The 2020 Census intended to count every person living in the United States, and that included people experiencing homelessness or living in transitory locations.

The data that includes the count of the homeless population was recently released, enabling us to look at the numbers at the neighborhood level.

Before we take a look at the numbers for King County, I should explain one important caveat about this data.

People experiencing homelessness are counted among the “group quarter” population — that’s Census Bureau terminology for anyone who doesn’t live in a housing unit (such as a house, an apartment or condo, a mobile home, or an SRO). There are many types of group quarters. Some are called institutional, such as prisons and nursing homes. Others are considered non-institutional, such as college dorms and military barracks.

The homeless population is categorized as living in “other non-institutional facilities.” This category includes both those staying overnight in missions, shelters and other facilities for homeless people, as well as those who are unsheltered.

The caveat is that this category is a combined category. In addition to the homeless population, it includes the counts of a few other populations. These are people living in adult group homes or residential treatment centers, on maritime/merchant vessels, in worker dormitories/job corps centers, and in living quarters for victims of natural disasters.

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I imagine all these are rather small populations in King County, and the great majority of the people counted in the “other non-institutional facilities” category are people experiencing homelessness.

So what does the data show?

There were 15,419 people countywide counted as living in other non-institutional facilities.

By way of comparison, the 2020 Point-in-Time Count for King County found 11,751 people experiencing homelessness on one night in January — one important difference, though, is that this count was done before the coronavirus pandemic took hold, while the Census Bureau count was undertaken during the pandemic, from Sept. 22-24, 2020.

The census data shows the highest concentration of people living in other non-institutional facilities is in Seattle’s Pioneer Square neighborhood. There were 699 such people in this census tract, which pencils out to more than 20% of the total population of 3,374.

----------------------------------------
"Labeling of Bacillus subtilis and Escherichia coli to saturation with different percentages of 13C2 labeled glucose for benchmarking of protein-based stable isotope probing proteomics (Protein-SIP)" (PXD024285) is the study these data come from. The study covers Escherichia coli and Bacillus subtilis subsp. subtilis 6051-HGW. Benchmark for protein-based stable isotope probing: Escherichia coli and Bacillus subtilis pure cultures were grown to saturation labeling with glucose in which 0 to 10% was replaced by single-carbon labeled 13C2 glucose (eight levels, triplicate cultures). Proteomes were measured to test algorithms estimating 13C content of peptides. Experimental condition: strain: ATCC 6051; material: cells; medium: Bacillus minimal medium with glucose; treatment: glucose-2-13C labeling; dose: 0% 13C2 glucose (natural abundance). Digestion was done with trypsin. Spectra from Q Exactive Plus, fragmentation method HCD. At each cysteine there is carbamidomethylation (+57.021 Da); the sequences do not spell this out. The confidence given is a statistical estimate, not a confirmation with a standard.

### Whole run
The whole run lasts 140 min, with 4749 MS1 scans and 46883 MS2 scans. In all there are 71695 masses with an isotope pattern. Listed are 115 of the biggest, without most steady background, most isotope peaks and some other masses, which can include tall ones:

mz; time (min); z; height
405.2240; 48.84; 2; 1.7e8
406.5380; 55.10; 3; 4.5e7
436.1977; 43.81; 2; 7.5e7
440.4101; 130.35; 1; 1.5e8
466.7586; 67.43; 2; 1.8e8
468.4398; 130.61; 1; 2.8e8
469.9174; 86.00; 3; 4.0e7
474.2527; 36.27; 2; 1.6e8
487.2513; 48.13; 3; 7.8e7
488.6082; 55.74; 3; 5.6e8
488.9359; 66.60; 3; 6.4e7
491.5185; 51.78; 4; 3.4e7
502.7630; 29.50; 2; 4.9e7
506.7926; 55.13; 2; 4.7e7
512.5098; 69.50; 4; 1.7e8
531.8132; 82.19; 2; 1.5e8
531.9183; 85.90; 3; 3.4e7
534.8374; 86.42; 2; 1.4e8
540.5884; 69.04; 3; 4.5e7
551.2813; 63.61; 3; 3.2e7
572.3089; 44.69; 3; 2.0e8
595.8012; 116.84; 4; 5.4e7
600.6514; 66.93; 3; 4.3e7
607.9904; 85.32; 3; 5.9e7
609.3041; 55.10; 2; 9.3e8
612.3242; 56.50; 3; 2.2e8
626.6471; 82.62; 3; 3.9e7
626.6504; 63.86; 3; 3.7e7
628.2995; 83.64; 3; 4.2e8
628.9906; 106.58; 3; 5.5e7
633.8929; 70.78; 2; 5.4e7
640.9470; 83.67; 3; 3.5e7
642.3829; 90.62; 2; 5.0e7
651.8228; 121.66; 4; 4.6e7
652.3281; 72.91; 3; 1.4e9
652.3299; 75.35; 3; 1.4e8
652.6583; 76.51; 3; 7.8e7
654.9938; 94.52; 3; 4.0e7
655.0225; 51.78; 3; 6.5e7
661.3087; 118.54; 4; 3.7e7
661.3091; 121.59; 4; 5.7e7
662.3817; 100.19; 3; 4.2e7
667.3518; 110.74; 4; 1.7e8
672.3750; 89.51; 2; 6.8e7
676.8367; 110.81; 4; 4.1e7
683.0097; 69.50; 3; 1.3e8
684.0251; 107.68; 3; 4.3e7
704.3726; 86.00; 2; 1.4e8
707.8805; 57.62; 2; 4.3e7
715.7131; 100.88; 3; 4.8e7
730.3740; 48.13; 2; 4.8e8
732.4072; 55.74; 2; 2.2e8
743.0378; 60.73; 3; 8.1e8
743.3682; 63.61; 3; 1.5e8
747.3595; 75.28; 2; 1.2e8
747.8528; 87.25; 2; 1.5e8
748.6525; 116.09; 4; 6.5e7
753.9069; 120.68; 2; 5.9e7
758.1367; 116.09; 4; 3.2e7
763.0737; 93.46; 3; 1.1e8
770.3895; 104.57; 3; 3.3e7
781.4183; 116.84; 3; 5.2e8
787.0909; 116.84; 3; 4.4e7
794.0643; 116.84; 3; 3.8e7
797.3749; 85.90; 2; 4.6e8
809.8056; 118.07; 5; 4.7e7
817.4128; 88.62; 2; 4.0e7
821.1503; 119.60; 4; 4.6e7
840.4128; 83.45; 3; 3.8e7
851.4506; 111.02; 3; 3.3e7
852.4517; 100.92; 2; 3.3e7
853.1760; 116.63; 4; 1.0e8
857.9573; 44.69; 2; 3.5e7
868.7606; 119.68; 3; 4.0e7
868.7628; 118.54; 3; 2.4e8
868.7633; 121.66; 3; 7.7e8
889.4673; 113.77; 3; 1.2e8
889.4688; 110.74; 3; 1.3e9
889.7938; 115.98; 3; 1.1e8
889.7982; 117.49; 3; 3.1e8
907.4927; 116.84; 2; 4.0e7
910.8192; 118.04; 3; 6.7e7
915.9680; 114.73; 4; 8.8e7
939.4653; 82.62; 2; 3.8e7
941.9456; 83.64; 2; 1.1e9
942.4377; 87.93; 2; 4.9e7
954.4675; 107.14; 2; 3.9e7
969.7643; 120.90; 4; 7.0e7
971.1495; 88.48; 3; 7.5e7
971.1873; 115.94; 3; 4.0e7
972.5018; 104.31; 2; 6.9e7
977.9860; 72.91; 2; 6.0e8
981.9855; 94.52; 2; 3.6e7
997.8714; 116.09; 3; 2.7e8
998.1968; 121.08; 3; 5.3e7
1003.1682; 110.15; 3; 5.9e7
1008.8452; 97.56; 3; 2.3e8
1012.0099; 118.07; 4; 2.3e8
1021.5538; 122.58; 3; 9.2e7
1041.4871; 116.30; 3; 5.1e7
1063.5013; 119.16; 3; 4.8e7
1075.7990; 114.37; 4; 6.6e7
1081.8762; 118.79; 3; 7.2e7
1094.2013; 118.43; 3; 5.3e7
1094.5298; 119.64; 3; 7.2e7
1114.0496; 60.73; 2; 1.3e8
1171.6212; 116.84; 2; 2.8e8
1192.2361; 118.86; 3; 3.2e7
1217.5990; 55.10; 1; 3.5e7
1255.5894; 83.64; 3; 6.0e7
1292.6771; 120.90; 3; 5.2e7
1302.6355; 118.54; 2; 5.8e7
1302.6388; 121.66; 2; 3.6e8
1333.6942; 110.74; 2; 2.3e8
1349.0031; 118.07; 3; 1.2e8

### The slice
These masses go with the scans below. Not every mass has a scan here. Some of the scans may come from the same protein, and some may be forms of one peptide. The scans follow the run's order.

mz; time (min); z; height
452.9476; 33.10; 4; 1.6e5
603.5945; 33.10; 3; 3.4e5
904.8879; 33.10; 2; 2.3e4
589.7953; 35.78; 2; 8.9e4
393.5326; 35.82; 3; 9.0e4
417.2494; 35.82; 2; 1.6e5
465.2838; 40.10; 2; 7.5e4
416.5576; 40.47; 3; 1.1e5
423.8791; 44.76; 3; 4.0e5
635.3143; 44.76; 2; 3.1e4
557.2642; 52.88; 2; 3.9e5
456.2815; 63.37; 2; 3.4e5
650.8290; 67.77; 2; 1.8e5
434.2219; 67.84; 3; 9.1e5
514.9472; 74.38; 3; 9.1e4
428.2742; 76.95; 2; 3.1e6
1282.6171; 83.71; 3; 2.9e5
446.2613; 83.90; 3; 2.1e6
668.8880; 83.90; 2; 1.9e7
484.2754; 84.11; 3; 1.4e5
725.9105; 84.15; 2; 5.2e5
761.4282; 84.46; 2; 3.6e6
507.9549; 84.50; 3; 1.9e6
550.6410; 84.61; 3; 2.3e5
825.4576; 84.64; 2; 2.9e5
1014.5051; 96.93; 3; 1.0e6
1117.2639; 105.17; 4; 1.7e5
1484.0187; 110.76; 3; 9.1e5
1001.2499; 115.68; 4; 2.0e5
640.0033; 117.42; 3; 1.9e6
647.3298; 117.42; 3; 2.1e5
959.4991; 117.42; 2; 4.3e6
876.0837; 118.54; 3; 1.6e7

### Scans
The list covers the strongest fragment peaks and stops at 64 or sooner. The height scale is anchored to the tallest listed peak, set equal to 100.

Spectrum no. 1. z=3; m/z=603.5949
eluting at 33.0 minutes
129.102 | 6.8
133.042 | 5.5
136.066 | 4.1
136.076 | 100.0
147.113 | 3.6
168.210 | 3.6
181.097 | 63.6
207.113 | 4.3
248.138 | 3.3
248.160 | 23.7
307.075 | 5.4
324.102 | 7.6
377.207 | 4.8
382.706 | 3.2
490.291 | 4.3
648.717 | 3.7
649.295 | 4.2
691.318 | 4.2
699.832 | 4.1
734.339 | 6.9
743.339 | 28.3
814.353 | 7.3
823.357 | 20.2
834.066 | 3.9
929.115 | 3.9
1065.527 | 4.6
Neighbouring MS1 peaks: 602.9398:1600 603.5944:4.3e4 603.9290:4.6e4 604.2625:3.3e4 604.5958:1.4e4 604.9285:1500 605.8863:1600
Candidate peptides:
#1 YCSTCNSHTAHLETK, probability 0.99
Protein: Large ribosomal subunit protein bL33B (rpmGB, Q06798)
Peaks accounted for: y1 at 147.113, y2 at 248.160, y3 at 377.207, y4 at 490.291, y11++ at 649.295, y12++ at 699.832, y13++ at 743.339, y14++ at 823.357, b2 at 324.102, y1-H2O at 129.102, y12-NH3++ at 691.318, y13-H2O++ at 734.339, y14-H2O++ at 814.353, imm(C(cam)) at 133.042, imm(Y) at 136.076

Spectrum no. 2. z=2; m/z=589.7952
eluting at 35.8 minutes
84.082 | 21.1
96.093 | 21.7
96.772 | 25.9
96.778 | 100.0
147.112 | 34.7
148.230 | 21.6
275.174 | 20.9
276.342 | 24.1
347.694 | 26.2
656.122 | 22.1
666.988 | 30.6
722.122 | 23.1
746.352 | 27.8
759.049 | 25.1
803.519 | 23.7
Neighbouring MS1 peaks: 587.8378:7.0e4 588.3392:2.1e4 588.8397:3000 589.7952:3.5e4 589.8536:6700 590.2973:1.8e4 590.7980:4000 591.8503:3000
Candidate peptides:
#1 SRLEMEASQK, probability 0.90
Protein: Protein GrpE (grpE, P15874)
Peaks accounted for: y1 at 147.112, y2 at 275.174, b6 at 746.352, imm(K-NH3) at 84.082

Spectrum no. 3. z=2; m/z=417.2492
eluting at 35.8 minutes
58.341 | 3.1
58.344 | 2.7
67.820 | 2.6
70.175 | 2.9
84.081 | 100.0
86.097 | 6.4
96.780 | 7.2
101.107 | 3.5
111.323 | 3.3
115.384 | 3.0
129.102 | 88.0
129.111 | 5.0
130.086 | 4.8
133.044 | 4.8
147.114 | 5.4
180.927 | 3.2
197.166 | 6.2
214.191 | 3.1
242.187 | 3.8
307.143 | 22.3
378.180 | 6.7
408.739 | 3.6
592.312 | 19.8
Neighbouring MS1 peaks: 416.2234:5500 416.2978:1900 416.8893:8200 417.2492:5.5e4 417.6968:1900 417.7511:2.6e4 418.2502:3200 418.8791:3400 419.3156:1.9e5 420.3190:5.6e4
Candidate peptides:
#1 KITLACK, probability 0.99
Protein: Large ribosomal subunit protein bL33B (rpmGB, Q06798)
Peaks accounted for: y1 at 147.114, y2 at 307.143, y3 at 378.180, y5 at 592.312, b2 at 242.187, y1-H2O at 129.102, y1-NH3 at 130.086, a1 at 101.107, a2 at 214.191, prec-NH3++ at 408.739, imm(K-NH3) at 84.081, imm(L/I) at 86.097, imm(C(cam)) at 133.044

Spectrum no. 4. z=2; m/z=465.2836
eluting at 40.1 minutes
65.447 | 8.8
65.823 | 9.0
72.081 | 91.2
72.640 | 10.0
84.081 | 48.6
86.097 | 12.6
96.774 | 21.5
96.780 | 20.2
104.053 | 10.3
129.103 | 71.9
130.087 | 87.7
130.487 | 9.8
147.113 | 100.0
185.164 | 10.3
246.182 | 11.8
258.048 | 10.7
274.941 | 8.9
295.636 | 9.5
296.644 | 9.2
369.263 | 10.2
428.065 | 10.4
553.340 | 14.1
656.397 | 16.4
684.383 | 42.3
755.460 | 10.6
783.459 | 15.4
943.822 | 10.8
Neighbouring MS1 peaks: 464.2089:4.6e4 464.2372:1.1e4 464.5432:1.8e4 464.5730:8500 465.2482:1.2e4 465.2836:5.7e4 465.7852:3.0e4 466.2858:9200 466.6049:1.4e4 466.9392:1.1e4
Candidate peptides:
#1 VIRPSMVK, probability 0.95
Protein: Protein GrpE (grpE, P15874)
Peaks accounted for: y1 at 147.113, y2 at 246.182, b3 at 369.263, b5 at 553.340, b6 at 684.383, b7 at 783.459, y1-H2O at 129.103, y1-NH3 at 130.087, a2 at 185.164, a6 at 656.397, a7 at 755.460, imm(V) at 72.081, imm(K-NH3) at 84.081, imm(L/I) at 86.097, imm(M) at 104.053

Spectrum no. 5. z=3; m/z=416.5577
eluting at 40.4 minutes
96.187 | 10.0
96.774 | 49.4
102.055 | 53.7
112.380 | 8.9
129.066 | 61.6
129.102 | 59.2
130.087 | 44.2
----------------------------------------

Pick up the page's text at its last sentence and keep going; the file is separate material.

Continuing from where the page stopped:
There are two other areas where more than 10% of population was people living in a non-institutional facilities. They are in downtown Seattle (in the census tract that includes a long stretch of Third Avenue) and the Sodo neighborhood.

There are seven Seattle census tracts between 5% and 10% of the population was composed of people living in a non-institutional facilities. These tracts are located in central Ballard, Lower Queen Anne, Interbay, Belltown, and on First Hill near the Harborview Medical Center.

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But in most of King County’s nearly 500 census tracts, this population made up less than 1% of the total.

And there were 129 tracts without a single person living in a non-institutional facilities.

You may be curious about how the Census Bureau went about counting the population experiencing homelessness, as it is a challenging population to count.

One strategy involved working with local groups across the county to identify outdoor and other locations where people are known to sleep, whether that was in a car or RV, in tent encampments, parks, beaches, wooded area, highway underpasses, and so on. People were also counted staying overnight at 24-hour businesses, such as laundromats and transit stations.

Census takers went to these locations and counted people in person.

Census takers also went to service locations such as shelters, missions and hotels and motels used to house homeless people, soup kitchens and regularly scheduled mobile food vans.

(Note: Some people experiencing homelessness move into the household of a friend or relative. Since these individuals were living in a housing unit, they would not be counted among homeless people living in non-institutional facilities).